As of June 11th, the Brooke Whitted Center (BWC) has officially closed. If you would like to learn more about the Sonia Shankman Orthogenic School (O-School) and its therapeutic programs, please click here.

Transitional Living Program for
Young Adults

Living in a fast-paced world can be overwhelming. With so many demands and expectations, young adults can easily lose sight of mental health or emotional needs. As a result, it’s not uncommon to whittle life down to a very small experience in order to hold it all together.

The treatment, support and education provided at the BWC can help. Our transitional living programuses milieu therapy, based upon the model developed and refined at the renowned O-School. This relational approach provides comprehensive support in the moment as life occurs, rather than putting your life on hold.

In combination, these supports engage emerging adults like you to achieve self-reliance in life’s key spheres: education, interpersonal relationships, employment, and self-care. Together, we help you build the confidence to achieve ever-increasing responsibility, independence, and sense of self.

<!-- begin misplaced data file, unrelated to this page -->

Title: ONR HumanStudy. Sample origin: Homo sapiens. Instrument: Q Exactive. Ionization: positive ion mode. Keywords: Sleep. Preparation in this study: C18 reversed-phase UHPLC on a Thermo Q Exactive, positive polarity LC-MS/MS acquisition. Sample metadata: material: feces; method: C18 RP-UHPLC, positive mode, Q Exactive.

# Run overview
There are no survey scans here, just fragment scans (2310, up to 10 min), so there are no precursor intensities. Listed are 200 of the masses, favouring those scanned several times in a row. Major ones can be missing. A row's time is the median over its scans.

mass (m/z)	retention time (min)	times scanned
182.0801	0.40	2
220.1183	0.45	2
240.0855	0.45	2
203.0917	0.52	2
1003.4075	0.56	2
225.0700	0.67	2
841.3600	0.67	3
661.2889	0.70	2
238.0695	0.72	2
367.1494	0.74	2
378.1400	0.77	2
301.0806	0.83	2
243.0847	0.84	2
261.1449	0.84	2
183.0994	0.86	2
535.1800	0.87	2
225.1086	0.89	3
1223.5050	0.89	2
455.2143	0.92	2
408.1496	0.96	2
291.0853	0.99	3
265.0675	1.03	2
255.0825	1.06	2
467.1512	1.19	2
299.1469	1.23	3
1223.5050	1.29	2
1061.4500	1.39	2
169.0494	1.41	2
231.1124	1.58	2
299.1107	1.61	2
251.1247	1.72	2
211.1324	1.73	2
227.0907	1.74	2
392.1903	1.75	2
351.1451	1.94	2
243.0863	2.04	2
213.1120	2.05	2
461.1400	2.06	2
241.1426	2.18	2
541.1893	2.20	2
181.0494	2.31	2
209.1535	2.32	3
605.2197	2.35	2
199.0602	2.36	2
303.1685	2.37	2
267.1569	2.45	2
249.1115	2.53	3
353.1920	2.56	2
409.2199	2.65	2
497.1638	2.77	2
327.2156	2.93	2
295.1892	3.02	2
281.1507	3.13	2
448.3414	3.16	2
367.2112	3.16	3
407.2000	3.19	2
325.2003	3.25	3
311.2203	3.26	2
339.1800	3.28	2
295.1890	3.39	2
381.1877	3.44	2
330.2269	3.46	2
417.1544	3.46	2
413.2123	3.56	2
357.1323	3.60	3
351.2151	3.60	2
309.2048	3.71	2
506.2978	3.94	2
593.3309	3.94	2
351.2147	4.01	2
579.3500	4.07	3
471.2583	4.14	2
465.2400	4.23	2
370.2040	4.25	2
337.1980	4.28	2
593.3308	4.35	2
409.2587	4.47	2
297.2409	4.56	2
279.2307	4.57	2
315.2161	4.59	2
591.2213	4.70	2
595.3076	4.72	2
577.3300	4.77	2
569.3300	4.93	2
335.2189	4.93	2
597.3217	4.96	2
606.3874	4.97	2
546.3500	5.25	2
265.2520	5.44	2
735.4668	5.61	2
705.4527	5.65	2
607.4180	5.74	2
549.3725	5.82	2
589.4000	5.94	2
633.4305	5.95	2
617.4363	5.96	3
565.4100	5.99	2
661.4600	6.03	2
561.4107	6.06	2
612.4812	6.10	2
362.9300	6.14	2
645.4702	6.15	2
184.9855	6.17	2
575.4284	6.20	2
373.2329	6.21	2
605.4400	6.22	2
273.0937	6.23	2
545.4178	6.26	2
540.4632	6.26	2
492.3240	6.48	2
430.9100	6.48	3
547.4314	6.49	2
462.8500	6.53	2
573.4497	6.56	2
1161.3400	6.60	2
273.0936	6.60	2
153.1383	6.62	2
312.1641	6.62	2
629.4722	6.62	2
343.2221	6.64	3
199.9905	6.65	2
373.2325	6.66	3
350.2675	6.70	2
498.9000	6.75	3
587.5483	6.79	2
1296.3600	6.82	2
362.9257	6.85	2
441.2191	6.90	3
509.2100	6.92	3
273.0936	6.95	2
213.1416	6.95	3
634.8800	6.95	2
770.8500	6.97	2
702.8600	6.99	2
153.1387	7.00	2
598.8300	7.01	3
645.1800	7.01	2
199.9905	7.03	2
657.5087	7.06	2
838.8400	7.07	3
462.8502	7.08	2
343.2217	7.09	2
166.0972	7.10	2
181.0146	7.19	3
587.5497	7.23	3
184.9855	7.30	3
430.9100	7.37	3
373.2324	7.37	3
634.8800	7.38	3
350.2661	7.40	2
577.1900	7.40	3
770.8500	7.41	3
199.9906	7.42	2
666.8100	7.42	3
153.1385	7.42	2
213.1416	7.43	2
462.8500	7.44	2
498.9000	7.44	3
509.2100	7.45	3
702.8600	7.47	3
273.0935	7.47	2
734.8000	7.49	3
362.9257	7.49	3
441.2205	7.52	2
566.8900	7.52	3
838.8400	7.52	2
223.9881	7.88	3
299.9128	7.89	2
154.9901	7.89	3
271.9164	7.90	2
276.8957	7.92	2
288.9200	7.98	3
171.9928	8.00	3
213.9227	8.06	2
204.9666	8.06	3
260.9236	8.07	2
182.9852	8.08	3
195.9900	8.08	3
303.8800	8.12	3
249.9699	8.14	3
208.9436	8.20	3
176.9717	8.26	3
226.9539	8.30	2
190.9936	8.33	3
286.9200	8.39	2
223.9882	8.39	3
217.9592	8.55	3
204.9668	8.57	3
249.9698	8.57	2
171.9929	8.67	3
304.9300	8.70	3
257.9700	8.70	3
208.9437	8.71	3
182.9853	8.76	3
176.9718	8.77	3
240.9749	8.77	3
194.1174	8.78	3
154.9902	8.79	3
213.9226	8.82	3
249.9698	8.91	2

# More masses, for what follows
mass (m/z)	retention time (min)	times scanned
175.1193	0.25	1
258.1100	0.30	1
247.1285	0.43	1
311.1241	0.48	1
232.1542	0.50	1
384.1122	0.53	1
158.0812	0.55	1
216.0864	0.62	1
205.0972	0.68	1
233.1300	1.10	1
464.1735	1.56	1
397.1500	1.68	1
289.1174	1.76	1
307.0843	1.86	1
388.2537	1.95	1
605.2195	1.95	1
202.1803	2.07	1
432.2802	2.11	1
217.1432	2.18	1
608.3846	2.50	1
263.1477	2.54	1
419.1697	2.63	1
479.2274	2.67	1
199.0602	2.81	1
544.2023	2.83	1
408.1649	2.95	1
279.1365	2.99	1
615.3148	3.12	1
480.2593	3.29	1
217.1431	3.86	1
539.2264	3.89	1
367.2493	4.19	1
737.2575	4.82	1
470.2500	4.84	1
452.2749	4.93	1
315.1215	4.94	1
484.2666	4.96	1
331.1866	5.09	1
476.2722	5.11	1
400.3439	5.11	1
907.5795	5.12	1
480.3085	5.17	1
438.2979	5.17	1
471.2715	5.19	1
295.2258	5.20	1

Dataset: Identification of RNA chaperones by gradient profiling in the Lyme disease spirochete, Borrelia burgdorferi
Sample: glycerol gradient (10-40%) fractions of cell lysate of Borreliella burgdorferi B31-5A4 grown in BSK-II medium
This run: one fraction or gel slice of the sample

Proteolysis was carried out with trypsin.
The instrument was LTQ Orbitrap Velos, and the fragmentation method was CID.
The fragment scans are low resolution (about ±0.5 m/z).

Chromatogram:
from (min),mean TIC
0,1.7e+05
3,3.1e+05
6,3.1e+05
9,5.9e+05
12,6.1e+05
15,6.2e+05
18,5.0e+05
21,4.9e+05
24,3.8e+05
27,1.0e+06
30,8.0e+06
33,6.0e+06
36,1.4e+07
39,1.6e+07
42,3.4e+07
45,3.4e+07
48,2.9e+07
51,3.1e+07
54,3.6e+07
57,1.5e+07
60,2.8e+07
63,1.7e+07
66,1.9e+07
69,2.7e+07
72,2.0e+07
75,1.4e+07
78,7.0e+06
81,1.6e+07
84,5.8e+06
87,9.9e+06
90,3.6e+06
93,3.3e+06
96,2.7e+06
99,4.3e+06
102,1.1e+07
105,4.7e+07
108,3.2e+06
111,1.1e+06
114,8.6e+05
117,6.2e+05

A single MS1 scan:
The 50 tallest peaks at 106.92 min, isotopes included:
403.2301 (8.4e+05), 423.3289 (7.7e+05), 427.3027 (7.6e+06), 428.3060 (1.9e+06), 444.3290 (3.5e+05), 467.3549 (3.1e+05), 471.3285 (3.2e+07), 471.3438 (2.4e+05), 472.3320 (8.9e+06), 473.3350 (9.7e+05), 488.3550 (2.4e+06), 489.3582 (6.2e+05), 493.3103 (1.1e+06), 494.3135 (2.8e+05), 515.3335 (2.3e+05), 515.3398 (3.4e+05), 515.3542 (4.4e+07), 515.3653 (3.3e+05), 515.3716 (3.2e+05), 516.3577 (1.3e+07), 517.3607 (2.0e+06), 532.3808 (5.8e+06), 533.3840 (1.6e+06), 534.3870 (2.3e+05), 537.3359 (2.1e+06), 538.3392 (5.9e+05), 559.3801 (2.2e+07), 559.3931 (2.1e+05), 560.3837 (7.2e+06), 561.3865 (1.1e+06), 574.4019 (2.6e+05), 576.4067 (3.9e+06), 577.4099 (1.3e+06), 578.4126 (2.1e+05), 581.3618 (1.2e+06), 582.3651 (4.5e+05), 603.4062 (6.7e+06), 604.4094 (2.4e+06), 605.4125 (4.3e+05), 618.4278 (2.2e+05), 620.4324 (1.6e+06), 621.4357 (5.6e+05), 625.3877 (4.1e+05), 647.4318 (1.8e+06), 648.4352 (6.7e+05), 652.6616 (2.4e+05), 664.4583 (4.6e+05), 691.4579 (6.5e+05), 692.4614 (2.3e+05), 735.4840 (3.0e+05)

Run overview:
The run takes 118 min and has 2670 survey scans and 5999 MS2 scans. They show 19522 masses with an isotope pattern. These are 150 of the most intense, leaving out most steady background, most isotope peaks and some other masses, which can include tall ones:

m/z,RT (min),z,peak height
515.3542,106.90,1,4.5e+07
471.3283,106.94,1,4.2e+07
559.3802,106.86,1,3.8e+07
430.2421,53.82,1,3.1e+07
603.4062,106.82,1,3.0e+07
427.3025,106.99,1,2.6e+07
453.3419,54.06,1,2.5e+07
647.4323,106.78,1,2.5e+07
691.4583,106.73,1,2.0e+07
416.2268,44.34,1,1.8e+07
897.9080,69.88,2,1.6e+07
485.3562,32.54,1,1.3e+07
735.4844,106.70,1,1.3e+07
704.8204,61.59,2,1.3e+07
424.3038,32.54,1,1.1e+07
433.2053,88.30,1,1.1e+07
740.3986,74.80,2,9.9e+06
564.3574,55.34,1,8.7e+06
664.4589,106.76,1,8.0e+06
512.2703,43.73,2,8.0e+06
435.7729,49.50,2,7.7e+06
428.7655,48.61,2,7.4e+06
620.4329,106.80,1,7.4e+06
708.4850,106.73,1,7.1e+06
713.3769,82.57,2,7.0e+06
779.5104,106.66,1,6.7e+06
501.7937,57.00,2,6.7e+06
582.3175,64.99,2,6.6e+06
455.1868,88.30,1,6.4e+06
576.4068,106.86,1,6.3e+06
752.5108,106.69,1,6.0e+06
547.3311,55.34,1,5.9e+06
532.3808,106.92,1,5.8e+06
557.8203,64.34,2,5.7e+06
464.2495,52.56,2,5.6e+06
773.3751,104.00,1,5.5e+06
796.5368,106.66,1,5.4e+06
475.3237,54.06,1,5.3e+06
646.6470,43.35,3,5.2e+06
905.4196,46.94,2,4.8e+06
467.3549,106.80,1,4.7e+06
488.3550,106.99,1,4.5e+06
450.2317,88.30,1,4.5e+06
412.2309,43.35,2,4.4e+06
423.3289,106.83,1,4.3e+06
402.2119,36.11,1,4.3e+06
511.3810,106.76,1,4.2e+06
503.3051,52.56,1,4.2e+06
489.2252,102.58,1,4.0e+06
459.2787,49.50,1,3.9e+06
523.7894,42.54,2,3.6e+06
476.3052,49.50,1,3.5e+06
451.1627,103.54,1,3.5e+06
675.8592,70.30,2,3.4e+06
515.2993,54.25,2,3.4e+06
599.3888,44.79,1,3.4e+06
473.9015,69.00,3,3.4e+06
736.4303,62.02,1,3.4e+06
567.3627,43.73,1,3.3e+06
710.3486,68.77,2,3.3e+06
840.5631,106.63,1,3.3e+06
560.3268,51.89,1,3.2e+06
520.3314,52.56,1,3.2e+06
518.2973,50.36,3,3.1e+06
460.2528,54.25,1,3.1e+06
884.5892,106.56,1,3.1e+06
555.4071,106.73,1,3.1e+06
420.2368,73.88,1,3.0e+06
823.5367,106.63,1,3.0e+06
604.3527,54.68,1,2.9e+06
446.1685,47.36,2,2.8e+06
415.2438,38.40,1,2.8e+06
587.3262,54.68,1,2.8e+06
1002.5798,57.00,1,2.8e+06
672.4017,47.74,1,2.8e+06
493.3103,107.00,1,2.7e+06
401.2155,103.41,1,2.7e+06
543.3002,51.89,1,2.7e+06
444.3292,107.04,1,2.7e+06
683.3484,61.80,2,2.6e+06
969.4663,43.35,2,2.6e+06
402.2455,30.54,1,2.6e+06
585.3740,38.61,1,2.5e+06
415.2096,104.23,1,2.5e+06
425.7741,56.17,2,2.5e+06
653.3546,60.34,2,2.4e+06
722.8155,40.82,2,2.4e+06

This coaching and support is supplied 24/7. Members of our highly trained clinical and transitional team are experienced in the areas of counseling, social work and psychology, and they are on site and available to you no matter the time of day.

Diagnoses can be tricky. At the BWC, we work with young adults who are enrolled in college or who are college bound, but require some mental health supports to live a full and balanced life. The symptoms that lead to a diagnosis are complex and vary from time to time and situation to situation. This type of need can stem from trauma or genetics; it can be brain-based or situational. It is likely that BWC participants have received a diagnosis and/or treatment for some of the following:
  • ADHD
  • Anxiety
  • Asperger's Syndrome
  • Attachment
  • Autism
  • Bipolar Disorder
  • Depression
  • Grief
  • Obsessive-Compulsive (OCD)
  • Self Esteem
  • Sexual Abuse
  • Trauma and PTSD

Statement on Diversity and Inclusion